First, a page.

At the top of your code example, you set RSPK21QUERYRESPONSE as a %ListOfDataTypes:
SET RSPK21QUERYRESPONSE = ##class(%ListOfDataTypes).%New()

While later you try to clone it into a %ListOfObjects, which is not equivalent:
set copyList = ##class(%ListOfObjects).%New()
set copyList = pResponse.RSPK21QUERYRESPONSE.%ConstructClone(1)

The source for this JSON seems to think that "data" holds a string rather than an object. Still, we can convert that back to a proper object using %DynamicObject's %FromJSON() method:

USER>set myJSONObj={"app_id":"5cf57b56-c3b4-4a0d-8938-4ac4466f93af","headings":{"en":"Cita Atención Primaria","es":"Cita Atención Primaria"},"subtitle":{"en":"C.P. ISORA","es":"C.P. ISORA"},"contents":{"en":"Aqui el contenido del mensaje si aplicase","es":"Aqui el contenido del mensaje si aplicase"},"data":"{\"centro\":\"C.P. ISORA\",\"fecha\":\"yyy/mm/dd\",\"hora\":\"hh:mm\",\"profesional\":\"nombre del profesional\",\"nomUsuario\":\"nombre de usuario\",\"codcita\":\"idCita\",\"sepuedeborrar\":\"1\"}","include_player_ids":["c2917a6f-6ecf-4f45-8b31-9b72538580fd"]}
 
USER>write myJSONObj.data
{"centro":"C.P. ISORA","fecha":"yyy/mm/dd","hora":"hh:mm","profesional":"nombre del profesional","nomUsuario":"nombre de usuario","codcita":"idCita","sepuedeborrar":"1"}

USER>set dataObj=##class(%DynamicObject).%FromJSON(myJSONObj.data)
 
USER>write dataObj
11@%Library.DynamicObject

USER>set myJSONObj.data = dataObj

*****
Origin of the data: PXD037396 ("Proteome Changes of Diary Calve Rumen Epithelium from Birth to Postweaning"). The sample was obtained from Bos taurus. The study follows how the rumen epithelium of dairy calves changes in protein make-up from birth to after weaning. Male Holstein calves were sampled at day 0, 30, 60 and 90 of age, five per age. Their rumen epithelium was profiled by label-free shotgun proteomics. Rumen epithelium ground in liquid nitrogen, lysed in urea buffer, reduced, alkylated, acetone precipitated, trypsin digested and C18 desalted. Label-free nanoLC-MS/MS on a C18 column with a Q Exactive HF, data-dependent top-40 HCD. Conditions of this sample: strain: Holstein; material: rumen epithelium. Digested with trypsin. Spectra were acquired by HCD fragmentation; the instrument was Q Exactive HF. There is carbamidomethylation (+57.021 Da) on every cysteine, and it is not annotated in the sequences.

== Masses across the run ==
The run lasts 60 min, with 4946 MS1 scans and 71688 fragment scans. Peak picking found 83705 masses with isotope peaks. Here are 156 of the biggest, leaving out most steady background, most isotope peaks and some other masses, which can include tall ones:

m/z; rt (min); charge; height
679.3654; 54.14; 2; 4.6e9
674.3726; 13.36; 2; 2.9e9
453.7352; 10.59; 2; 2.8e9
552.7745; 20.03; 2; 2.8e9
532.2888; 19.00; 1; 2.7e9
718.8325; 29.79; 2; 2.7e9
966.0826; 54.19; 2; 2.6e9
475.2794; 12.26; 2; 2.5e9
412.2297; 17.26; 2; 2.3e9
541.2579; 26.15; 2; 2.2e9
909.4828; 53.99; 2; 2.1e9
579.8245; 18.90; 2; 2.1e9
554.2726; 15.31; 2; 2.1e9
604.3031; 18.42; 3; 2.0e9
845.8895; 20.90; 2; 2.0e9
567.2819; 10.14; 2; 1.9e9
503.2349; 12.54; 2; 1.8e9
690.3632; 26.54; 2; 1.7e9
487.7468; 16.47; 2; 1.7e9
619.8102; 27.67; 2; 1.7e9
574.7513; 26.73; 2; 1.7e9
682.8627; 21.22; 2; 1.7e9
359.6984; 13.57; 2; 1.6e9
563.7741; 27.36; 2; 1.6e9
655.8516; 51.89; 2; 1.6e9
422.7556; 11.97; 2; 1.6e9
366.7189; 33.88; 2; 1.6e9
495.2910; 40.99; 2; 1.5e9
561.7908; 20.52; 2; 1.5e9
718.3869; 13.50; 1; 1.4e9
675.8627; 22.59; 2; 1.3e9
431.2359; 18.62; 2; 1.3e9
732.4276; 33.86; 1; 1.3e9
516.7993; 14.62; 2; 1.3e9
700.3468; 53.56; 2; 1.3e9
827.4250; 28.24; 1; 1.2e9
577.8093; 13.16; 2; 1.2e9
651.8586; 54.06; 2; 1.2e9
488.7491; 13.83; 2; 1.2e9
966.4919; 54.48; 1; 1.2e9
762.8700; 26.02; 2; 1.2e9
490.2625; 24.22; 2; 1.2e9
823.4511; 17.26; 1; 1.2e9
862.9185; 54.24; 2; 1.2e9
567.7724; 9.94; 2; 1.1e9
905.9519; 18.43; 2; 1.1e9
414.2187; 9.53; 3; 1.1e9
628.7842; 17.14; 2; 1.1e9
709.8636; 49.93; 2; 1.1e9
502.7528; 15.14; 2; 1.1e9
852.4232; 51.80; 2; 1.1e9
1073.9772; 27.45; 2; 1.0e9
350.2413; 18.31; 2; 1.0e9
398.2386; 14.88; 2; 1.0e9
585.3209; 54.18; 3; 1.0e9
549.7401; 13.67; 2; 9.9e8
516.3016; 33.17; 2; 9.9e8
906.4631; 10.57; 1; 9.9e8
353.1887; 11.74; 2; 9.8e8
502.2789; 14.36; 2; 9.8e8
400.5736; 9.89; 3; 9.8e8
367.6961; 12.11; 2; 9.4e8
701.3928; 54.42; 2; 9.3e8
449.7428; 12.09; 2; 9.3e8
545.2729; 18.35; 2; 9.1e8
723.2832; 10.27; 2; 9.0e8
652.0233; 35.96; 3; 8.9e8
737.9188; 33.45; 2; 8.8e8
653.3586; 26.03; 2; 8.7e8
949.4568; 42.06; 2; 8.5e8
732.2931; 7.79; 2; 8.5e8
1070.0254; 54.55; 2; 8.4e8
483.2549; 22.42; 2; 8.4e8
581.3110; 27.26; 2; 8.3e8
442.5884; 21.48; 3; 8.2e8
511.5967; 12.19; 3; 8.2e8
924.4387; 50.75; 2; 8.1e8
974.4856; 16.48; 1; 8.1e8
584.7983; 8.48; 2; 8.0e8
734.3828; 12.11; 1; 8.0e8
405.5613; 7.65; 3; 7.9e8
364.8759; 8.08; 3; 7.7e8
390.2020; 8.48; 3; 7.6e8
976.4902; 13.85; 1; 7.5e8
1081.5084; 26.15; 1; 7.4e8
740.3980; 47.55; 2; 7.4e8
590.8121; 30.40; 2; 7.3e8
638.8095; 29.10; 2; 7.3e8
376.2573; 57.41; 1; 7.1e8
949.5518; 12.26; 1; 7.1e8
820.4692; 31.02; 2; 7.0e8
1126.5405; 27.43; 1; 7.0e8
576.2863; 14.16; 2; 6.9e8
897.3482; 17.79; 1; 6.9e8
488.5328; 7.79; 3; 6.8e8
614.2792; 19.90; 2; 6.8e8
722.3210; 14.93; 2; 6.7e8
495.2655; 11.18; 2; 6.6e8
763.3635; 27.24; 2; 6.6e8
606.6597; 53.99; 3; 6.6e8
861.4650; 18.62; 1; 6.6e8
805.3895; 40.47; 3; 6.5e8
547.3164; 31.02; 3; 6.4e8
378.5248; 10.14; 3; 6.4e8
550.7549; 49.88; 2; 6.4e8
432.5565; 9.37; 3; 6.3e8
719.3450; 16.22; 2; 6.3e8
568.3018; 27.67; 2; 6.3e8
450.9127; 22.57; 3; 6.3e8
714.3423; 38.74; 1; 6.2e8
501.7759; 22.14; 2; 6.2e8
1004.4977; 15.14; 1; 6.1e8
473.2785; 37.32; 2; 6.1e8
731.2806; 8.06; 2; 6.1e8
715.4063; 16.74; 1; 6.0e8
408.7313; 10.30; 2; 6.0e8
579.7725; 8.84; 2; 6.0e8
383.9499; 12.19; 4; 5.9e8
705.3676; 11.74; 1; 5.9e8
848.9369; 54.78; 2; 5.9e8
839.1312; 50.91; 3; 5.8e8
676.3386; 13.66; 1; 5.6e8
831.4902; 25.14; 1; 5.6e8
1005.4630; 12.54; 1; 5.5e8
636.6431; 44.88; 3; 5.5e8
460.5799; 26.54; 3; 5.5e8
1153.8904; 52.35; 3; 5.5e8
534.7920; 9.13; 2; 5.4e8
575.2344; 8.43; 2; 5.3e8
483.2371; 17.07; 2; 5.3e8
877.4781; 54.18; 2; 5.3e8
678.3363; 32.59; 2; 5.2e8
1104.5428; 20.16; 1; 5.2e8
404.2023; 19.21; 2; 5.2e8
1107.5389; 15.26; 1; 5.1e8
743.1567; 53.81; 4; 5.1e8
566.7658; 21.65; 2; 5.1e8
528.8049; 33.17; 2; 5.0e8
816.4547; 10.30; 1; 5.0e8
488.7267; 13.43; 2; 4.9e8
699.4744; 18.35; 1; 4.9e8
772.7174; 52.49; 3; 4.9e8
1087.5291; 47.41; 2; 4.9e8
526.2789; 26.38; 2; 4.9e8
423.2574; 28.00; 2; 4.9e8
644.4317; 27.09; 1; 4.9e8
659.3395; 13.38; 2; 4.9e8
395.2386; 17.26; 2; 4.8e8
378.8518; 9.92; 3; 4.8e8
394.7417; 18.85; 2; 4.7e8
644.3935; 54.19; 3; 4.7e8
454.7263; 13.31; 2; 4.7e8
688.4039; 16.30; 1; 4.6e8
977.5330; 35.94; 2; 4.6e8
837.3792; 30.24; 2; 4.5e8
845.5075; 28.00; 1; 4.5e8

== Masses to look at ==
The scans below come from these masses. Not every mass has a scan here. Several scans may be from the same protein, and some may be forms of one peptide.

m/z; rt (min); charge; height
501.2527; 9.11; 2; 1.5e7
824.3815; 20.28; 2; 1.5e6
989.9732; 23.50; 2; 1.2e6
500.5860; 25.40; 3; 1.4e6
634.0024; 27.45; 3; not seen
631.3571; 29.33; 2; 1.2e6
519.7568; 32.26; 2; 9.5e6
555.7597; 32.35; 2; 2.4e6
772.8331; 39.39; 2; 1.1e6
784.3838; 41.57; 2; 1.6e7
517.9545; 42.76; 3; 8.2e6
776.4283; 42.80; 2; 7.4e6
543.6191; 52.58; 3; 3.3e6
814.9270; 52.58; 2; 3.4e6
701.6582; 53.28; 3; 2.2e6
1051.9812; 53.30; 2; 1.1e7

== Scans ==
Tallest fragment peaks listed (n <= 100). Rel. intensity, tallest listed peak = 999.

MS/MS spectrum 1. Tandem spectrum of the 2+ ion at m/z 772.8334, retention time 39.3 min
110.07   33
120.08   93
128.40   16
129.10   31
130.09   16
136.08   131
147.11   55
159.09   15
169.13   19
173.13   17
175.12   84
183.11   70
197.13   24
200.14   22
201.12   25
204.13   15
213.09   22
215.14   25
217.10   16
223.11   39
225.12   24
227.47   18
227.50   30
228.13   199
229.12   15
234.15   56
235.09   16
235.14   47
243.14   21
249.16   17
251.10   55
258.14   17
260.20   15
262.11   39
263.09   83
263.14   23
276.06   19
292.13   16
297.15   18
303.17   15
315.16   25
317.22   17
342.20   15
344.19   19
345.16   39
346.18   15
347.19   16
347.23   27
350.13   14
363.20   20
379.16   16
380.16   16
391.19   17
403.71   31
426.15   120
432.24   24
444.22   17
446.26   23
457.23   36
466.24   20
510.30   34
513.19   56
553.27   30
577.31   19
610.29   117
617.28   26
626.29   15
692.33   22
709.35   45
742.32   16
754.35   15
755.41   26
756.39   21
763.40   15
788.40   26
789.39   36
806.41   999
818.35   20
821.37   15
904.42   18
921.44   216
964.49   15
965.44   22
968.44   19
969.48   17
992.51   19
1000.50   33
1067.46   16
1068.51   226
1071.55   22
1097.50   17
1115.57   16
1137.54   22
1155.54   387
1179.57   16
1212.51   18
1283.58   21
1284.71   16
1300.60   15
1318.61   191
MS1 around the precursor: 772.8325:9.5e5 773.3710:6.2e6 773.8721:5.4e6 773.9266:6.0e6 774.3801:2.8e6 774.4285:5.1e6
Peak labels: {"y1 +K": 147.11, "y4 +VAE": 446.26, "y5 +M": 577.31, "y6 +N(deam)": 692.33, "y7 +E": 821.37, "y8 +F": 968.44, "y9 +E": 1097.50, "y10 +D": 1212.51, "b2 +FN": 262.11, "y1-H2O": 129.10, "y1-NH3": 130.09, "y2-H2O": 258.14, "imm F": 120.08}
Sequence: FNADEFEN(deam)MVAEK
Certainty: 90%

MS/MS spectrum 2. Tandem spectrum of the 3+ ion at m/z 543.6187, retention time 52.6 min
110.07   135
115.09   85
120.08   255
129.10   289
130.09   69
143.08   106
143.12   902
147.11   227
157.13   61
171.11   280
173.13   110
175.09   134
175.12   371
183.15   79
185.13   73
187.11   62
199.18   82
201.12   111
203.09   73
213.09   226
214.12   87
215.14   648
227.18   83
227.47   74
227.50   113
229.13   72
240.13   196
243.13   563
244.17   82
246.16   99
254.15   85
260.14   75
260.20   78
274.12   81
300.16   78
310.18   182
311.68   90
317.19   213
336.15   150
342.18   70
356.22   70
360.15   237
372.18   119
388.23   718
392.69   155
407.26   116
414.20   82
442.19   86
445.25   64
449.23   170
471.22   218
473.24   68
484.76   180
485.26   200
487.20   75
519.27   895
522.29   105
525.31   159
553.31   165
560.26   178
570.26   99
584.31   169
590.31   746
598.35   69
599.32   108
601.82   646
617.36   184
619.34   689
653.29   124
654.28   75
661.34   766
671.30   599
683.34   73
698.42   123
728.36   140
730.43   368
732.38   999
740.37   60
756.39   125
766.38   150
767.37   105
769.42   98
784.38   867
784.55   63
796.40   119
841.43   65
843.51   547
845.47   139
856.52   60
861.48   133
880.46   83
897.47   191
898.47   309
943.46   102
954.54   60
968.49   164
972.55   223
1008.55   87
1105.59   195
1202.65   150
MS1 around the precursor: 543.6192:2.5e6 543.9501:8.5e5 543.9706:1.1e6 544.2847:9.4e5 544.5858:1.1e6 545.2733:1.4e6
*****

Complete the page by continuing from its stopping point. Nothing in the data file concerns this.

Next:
USER>write myJSONObj.%ToJSON()
{"app_id":"5cf57b56-c3b4-4a0d-8938-4ac4466f93af","headings":{"en":"Cita Atención Primaria","es":"Cita Atención Primaria"},"subtitle":{"en":"C.P. ISORA","es":"C.P. ISORA"},"contents":{"en":"Aqui el contenido del mensaje si aplicase","es":"Aqui el contenido del mensaje si aplicase"},"data":{"centro":"C.P. ISORA","fecha":"yyy/mm/dd","hora":"hh:mm","profesional":"nombre del profesional","nomUsuario":"nombre de usuario","codcita":"idCita","sepuedeborrar":"1"},"include_player_ids":["c2917a6f-6ecf-4f45-8b31-9b72538580fd"]}

One possibility:

You can handle the two files with two separate interfaces:

The interface for the tracking file would just load it into a record map and then stop. This has the effect of saving the information as a row in a database table.

The BPL for the PO file interface would just query the tracking file record map table to find the relevant entry, open it, and add the necessary info to the PO. To avoid timing issues where a PO file is processed before the corresponding tracking file you could add a check in the BPL: if a row doesn't exist in the tracking table for this PO, delay for 5 seconds using the BPL "Delay" action and try again before failing with an error.

Have a look at the StayConnected setting under Connection Settings. By default, it is set to -1 which means the adapter expects to always have an active connection and will throw an error if it doesn't.

Setting StayConnected to 0 would mean the remote system can connect and disconnect as needed without triggering an error.

Stay Connected

Applies to all TCP adapters.